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Heavier Weight/Fewer Reps or Lighter Weight/More Reps?

Which is more effective for gaining size: lifting more weight and doing fewer reps, or lifting lighter weights and doing more reps?

Do squats and deadlifts.

[quote]Bwick wrote:
Which is more effective for gaining size: lifting more weight and doing fewer reps, or lifting lighter weights and doing more reps?[/quote]

Both + above maintenance of calories

[quote]Bwick wrote:
Which is more effective for gaining size: lifting more weight and doing fewer reps, or lifting lighter weights and doing more reps?[/quote]

Both

In general less reps heavier weight is for strength and high reps light weight is for endurance so somewhere in the middle is said to be best for size. If you are not strong enough to lift something relatively heavy for 8-12 reps (“bodybuilding rep range”) you wont maker much progress.

I find it best to use various rep ranges, working on size as well as strength.

Here is the general Kinesiology version

1-3: power

3-8: strength

8-12: hypertrophy

12-15+ endurance

I believe thats what I was taught way back when.

It doesn’t necessarily matter as long as the proper stress is added to the muscle imo.

A bigger weight will stimulate the body to grow because it needs more muscle to lift the heavier weight.

More reps can sometimes cause more hypertrophy or damage to a muscle causing it to repair bigger if the weight was heavy enough to stimulate growth.

I generally stay in a 6-12 rep range. I may do 4x6 and really heavy for a few exercises and end with a 2 or 3x12-15 finishing exercise.

When going heavy I’m more concerned about building strength and then when I decide to jump in that 12 rep range for ‘hypertrophy’ I’m hoping its with a heavier weight than last time.

Really tho there is no freaking science to it.

If you bust your ass and move heaving stinking weight and stuff your face with the right food you will build muscle.

that easy.

DG

both
Use a pyramid. Start with high reps and pyramid down. I like to do something like:
14, 12, 10, 8, 8, and then 2-3 sets to failure trying to hit 8 reps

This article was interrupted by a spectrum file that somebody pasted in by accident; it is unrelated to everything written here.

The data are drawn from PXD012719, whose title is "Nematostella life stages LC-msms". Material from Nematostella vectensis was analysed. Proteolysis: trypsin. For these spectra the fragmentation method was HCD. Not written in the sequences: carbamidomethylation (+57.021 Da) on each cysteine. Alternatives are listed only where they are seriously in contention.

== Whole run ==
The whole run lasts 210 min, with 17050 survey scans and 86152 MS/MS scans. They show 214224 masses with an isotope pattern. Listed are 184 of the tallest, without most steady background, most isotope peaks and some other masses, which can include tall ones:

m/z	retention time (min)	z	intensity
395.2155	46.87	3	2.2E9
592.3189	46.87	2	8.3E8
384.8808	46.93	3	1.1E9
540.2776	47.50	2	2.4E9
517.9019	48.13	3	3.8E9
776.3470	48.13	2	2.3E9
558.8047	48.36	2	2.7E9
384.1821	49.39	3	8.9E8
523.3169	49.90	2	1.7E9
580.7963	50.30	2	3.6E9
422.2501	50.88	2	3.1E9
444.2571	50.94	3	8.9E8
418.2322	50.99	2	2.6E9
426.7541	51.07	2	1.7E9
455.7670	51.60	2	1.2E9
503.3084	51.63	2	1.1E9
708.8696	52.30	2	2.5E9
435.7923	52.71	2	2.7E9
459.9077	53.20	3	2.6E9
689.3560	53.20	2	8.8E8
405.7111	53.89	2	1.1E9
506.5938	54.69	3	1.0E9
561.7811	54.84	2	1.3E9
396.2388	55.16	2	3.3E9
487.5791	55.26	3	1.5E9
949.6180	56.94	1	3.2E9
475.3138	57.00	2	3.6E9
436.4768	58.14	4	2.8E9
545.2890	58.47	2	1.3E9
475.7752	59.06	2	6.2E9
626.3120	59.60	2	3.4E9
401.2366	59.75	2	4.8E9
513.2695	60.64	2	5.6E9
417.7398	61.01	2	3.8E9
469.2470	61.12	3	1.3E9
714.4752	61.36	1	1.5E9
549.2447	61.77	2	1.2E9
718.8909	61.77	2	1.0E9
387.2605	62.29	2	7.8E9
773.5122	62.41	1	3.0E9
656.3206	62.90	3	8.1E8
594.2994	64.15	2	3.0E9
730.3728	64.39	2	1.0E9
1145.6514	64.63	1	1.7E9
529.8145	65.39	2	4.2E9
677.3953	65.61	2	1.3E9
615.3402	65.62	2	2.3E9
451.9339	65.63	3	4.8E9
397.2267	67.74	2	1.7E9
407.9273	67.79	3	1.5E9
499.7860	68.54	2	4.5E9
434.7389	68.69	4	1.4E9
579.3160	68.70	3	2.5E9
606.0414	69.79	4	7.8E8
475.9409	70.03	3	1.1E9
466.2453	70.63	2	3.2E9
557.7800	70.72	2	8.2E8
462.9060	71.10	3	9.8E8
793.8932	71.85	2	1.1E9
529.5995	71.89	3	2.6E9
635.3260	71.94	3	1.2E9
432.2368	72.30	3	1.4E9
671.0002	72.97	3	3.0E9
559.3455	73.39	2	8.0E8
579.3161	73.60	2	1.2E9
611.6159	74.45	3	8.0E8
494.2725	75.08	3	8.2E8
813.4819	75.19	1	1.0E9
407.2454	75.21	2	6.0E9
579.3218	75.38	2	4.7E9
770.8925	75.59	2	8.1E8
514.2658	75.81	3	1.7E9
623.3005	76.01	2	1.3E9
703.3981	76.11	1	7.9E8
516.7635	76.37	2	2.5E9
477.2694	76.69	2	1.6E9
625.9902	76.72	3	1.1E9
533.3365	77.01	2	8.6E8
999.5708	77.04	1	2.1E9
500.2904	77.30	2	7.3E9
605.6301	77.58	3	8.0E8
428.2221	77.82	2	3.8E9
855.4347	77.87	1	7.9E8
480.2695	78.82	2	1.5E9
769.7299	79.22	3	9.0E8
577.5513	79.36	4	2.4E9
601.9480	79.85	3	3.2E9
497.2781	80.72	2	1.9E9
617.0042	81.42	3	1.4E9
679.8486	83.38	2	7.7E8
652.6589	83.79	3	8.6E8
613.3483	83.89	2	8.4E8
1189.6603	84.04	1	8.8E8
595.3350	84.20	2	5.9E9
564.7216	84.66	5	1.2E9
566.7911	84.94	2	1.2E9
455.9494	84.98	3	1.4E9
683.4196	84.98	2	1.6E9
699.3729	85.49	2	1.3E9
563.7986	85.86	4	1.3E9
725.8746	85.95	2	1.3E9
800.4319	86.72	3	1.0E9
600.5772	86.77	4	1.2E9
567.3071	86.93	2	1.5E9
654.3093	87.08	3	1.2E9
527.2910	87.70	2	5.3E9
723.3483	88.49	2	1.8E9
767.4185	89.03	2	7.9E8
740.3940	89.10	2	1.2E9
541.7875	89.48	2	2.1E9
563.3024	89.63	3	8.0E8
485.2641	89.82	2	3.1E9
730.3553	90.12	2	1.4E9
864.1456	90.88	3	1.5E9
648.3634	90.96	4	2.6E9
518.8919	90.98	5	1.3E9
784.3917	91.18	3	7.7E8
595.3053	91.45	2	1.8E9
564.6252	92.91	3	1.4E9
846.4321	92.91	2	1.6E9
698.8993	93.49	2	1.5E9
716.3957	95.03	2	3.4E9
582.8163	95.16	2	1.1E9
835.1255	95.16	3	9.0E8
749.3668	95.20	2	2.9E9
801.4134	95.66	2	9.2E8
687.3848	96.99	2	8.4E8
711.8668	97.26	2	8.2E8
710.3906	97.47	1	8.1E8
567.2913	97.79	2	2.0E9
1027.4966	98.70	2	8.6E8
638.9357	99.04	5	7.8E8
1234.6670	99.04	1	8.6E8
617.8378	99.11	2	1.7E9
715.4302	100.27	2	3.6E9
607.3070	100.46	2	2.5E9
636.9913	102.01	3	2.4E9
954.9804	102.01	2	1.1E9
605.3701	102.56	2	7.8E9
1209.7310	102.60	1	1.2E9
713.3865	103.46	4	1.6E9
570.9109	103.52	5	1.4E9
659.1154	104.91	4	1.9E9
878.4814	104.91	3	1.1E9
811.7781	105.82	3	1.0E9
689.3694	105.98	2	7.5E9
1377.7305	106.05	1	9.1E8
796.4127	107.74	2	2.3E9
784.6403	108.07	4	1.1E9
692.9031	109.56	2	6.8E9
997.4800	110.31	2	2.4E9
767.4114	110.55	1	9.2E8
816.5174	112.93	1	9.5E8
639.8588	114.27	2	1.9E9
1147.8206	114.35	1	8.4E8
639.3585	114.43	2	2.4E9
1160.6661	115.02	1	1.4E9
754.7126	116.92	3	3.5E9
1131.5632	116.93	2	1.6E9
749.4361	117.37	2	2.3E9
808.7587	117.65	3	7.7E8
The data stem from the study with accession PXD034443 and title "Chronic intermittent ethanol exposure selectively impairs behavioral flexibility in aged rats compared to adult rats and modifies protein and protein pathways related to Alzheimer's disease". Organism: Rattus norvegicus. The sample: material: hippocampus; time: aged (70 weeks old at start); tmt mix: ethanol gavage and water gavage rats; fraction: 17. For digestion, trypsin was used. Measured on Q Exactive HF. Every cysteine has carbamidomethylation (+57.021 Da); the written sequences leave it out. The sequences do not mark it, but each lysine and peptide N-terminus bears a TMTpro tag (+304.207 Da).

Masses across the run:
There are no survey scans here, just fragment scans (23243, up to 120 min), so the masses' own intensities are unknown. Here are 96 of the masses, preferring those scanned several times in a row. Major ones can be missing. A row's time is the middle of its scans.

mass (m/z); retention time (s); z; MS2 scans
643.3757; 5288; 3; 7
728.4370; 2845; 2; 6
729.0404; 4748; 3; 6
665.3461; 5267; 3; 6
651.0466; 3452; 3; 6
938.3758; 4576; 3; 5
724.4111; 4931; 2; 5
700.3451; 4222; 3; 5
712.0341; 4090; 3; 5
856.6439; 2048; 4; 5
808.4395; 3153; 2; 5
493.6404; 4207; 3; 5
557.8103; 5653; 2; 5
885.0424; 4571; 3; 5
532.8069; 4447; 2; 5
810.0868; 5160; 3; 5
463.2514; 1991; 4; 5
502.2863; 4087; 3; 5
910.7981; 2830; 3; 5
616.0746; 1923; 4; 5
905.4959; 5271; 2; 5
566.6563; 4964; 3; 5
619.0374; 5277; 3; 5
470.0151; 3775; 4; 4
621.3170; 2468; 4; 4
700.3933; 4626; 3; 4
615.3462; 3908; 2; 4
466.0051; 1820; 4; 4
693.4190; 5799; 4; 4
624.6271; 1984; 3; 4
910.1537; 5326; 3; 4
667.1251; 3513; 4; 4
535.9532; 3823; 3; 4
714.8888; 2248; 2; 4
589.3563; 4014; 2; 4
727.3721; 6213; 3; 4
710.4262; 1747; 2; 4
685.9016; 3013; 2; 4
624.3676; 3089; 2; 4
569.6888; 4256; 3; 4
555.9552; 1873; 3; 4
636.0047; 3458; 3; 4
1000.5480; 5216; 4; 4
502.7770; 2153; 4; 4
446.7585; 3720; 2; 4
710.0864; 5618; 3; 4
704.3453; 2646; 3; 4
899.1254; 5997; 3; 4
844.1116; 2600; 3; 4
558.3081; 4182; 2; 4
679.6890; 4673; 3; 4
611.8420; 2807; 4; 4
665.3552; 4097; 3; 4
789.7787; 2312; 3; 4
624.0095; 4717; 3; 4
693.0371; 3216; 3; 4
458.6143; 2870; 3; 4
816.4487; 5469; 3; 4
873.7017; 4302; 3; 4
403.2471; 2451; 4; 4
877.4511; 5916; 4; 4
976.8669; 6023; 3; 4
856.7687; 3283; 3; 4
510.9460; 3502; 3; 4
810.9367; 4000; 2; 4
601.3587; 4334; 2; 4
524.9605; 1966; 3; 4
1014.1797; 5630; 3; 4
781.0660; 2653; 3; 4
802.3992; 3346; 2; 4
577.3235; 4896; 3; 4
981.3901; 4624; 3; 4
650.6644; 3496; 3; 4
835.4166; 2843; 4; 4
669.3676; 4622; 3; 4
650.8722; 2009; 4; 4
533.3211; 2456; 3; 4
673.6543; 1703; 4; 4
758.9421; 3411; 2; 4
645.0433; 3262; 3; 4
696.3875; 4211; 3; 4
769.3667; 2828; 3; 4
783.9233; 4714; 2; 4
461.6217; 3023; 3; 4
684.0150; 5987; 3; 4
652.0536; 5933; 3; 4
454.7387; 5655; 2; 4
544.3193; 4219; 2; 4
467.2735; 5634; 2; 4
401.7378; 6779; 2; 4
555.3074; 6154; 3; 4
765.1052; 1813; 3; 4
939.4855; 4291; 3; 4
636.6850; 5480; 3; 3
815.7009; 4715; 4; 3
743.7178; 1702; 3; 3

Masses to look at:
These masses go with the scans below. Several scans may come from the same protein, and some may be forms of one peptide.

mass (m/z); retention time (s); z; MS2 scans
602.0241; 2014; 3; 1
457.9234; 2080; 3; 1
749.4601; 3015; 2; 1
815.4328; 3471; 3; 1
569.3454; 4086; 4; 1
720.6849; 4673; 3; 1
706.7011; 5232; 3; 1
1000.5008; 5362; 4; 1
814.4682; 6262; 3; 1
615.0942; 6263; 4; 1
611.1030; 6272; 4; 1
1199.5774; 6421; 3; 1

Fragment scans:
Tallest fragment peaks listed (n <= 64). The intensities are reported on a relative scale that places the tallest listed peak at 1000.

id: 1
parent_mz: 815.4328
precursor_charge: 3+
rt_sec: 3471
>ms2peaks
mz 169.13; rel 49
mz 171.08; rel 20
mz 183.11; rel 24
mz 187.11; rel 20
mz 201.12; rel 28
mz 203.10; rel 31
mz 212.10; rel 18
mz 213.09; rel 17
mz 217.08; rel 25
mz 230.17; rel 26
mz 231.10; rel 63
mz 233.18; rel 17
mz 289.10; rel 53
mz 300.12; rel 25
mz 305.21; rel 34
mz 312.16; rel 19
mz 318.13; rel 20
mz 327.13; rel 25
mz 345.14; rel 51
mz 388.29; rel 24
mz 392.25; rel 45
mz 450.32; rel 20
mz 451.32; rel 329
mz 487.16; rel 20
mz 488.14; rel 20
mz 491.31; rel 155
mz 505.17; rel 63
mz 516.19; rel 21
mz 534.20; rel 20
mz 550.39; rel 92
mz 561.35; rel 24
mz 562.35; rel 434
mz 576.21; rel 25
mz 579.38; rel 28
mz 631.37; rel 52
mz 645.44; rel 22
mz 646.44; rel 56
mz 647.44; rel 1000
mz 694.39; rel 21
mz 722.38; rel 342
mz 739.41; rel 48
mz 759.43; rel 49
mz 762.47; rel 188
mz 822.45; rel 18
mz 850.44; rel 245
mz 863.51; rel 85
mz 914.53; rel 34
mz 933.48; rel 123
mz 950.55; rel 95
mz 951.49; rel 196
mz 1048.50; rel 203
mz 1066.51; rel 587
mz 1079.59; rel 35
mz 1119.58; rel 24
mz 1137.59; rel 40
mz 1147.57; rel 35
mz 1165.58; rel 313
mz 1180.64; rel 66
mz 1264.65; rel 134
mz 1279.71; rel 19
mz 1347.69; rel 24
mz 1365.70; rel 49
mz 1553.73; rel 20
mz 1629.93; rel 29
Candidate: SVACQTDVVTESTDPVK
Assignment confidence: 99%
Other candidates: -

I sometimes work up to a 2-3 and then 1 rep max trying to beat my old record just because I like lifting heavy shit… I don’t even know if it’s helping me, but that’s just me.

Time under tension is important. If you lift a heavy ass weight 2 times at a slow pace because you’re really struggling and then cheat up the 3rd rep a bit and do a really slow negative, then that’s going to be pretty good for hypertrophy.

i dont see any point in going higher than 8 other than legs. unless youre shooting for a pump.

slow negatives also rock. especially after you just squeezed everything into getting that last rep UP now you have to fight to slow it, killer.

strength= lift heavy weights
hypertrophy= lift heavy weights lots of times=volume
both for a given amount of time.add food as required.

[quote]LiveFromThe781 wrote:
i dont see any point in going higher than 8 other than legs. unless youre shooting for a pump.

slow negatives also rock. especially after you just squeezed everything into getting that last rep UP now you have to fight to slow it, killer.[/quote]

I agree for the most part, but sometimes you can induce more growth by adding more volume and venturing up into the 12 rep range or so.

I know most bodybuilders are chemically enhanced, but look at most pro’s. The do go heavy (Ronnie) but they also will hit that hypertrophy range and add in more volume.

For purely bodybuilding purposes I don’t see a good reason to venture below 6 reps much unless strength is the goal and to venture above 8 or so maybe 12 being the highest.

Legs are a completely different story agreed. lol

Now that’s not even 1/4 the battle…because eating is still a factor. lol

As far as training I like that ‘rule of 24’ 4x6, 3x8, 2x12, etc. Those are the 3 schemes I commonly use.

DG

It doesn’t matter if its 1-5 reps or 5-10 reps, as long as the weight you are lifting is heavIER than LAST TIME, and you are gaining bodyweight.

Beyond that its a personal choice. Most people stick to the 6-10 rep range because they can still make progress without risking injury as much, and it allows a more focused mind-muscle-connection.

[quote]mr popular wrote:
It doesn’t matter if its 1-5 reps or 5-10 reps, as long as the weight you are lifting is heavIER than LAST TIME, and you are gaining bodyweight.

Beyond that its a personal choice. Most people stick to the 6-10 rep range because they can still make progress without risking injury as much, and it allows a more focused mind-muscle-connection.[/quote]

Agreed, but to a point the amount of reps performed does play a role in bodybuilding .vs. strength.

Many bodybuilders are a LOT bigger than powerlifters…but powerlifters are a LOT stronger than bodybuilders. With a few exceptions.

Same drugs, different training styles and nutritional habits. Both consume major cals…so this leads me to believe the way you train can and will dictate your progress in the gym.

If you continue to get bigger and stronger then yes…you are doing something right. lol

Everybody is also different. I found my legs didn’t want to grow until I started using more volume and less weight…where my back was the exact opposite.

Find what works for you and stick with it until progress slows then make a change and see whats up.

DG

heavy lifting with good form = size and strength. Period.